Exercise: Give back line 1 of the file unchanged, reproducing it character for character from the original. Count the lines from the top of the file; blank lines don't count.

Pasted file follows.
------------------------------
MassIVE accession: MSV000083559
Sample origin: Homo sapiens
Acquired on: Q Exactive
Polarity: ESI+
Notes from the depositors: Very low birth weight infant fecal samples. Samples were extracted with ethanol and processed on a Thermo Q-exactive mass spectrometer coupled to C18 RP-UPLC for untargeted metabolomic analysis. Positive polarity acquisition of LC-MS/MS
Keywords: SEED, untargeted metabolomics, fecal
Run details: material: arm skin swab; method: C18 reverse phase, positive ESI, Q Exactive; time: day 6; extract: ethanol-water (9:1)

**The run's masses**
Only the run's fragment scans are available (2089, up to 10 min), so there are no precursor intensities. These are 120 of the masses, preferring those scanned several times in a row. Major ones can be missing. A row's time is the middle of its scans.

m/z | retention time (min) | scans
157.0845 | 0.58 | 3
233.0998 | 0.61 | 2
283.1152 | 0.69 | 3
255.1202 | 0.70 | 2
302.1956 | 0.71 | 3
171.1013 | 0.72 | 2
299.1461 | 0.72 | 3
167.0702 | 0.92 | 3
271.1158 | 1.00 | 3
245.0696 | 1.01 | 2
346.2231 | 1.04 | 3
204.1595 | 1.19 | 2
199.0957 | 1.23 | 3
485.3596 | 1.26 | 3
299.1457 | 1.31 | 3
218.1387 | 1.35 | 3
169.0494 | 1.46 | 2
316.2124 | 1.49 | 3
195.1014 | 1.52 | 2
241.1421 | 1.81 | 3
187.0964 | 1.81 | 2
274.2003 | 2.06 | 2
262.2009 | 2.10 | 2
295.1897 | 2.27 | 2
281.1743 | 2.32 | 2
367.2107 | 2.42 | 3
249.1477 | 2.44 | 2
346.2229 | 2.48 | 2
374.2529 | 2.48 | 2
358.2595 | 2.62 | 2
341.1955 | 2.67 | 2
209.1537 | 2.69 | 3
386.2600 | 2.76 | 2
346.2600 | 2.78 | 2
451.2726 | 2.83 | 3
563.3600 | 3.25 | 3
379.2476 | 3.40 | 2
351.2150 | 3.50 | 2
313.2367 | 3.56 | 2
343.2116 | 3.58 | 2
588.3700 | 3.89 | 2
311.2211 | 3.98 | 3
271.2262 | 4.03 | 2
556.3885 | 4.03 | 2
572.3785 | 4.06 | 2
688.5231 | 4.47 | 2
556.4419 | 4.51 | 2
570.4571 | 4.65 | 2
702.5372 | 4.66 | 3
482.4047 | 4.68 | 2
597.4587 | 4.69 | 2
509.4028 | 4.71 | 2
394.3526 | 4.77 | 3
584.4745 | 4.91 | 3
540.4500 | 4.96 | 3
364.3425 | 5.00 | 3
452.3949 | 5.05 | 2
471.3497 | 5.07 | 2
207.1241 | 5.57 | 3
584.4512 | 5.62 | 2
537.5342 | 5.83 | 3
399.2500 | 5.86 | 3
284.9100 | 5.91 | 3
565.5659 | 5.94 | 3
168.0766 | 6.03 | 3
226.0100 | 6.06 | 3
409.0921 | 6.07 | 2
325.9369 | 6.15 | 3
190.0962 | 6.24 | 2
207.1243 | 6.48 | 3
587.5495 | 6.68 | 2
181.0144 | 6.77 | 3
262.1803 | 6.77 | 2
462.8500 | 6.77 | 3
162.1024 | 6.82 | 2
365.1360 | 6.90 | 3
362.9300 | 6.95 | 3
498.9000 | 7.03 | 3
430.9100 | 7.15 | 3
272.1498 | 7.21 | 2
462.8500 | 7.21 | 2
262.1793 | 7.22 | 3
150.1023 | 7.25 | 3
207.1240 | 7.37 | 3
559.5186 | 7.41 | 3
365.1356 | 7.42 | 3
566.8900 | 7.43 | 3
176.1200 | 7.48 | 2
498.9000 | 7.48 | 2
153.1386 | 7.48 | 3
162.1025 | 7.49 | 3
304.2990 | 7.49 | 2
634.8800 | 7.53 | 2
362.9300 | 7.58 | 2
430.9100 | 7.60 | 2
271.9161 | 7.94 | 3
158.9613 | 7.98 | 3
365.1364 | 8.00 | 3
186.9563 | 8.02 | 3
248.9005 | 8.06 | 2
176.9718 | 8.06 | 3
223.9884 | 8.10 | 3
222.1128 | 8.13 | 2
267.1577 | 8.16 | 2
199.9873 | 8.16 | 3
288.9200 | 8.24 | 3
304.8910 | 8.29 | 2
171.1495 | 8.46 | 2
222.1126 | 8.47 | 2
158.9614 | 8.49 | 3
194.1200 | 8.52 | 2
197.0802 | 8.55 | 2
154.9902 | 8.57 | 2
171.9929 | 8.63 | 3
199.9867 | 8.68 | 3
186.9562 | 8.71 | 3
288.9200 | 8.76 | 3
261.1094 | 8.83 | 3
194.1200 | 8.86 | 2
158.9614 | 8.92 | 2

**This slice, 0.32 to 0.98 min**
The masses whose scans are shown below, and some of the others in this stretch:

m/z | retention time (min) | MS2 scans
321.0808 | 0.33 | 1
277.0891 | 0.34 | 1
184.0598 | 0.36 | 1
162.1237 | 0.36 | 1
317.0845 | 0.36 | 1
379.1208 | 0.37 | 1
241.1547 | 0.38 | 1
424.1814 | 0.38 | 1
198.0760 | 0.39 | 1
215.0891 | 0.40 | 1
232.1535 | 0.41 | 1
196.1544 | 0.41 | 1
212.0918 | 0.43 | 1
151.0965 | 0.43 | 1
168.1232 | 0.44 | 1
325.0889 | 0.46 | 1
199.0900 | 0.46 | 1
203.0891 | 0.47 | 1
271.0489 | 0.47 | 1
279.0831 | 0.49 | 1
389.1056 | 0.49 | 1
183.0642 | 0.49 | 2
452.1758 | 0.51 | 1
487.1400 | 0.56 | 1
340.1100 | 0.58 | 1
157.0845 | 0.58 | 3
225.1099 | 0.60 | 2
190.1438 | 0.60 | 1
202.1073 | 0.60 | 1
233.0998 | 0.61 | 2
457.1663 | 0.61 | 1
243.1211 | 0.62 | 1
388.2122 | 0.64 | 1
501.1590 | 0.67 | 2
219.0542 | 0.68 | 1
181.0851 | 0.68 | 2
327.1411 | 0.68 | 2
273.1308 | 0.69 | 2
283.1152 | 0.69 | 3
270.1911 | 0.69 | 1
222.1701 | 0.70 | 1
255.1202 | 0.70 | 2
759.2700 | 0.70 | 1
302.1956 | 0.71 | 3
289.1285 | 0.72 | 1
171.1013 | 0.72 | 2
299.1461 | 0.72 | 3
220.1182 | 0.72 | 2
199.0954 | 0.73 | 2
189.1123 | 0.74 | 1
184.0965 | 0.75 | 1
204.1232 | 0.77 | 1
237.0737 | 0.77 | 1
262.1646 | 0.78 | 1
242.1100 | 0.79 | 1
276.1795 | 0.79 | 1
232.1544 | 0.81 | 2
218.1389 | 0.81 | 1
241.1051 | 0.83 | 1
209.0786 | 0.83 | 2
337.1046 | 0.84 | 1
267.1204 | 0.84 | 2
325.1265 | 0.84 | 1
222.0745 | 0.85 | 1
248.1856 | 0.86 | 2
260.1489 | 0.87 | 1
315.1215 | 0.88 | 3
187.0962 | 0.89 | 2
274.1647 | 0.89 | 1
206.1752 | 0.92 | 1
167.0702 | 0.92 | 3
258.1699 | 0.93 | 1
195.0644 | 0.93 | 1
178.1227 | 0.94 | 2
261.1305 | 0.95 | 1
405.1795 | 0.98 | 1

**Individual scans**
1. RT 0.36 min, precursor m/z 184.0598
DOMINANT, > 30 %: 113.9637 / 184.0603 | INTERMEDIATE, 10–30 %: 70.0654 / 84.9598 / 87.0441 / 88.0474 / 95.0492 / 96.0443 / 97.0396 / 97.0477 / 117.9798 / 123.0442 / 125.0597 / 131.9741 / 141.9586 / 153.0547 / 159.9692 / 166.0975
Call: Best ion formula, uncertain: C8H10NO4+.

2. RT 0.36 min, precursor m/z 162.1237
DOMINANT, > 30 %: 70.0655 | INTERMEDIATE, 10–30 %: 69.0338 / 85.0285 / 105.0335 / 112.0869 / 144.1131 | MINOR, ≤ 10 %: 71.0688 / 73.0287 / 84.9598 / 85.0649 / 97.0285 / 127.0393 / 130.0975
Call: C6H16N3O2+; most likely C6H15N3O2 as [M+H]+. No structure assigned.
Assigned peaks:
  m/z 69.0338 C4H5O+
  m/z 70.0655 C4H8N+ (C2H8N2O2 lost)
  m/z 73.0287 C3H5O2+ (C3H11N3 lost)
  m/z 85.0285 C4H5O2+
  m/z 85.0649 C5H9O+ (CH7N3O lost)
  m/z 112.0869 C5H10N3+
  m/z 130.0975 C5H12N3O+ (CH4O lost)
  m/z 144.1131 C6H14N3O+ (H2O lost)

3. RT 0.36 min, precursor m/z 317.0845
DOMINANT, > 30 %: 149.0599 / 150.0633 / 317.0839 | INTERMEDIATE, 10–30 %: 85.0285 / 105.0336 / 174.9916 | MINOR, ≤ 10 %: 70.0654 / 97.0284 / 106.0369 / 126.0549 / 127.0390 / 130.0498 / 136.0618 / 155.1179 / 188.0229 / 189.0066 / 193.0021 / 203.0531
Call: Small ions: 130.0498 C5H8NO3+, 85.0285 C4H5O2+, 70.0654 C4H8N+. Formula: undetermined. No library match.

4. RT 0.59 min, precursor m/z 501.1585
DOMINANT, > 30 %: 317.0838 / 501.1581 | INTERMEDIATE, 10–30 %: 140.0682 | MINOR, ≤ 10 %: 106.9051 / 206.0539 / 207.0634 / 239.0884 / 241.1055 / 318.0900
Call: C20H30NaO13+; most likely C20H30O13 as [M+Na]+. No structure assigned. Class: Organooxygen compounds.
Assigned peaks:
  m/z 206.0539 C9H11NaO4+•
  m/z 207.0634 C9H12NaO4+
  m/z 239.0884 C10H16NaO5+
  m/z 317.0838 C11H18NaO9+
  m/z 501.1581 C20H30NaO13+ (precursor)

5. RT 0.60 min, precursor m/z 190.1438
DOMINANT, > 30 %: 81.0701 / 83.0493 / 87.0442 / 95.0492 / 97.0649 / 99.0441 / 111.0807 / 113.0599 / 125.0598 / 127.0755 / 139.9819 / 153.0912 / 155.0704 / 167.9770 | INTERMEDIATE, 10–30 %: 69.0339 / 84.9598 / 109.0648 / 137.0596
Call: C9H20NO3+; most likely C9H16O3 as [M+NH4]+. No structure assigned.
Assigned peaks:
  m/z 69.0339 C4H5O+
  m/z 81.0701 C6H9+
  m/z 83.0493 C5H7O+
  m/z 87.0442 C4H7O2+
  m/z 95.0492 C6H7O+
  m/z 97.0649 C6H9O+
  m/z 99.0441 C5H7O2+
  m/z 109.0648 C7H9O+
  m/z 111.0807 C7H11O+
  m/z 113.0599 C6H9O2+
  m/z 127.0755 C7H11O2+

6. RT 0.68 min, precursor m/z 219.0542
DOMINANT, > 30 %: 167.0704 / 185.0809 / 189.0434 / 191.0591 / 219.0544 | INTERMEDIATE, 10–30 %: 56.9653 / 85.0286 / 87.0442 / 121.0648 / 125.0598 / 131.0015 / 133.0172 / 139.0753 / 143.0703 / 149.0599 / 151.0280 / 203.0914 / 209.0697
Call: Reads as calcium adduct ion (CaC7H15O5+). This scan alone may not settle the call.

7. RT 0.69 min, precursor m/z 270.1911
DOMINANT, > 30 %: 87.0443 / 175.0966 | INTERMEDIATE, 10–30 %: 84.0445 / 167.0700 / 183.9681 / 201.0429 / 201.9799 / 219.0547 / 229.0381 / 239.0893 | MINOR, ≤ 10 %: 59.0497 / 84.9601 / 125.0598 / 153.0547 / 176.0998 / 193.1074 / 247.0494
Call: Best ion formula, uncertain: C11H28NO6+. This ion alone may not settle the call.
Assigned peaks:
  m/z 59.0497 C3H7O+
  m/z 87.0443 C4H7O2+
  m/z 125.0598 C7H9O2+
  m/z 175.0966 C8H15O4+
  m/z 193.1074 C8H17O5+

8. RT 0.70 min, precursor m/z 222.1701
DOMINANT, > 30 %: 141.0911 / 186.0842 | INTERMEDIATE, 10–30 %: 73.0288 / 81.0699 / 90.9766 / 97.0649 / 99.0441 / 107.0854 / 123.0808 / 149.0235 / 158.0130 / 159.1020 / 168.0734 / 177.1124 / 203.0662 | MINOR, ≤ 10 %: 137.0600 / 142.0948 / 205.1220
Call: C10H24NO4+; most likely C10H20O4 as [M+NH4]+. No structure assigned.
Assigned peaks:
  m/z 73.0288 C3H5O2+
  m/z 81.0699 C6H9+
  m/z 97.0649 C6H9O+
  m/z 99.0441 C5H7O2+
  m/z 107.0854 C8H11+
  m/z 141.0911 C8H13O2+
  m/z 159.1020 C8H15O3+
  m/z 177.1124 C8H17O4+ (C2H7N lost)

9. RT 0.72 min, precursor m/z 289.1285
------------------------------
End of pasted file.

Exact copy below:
MassIVE accession: MSV000083559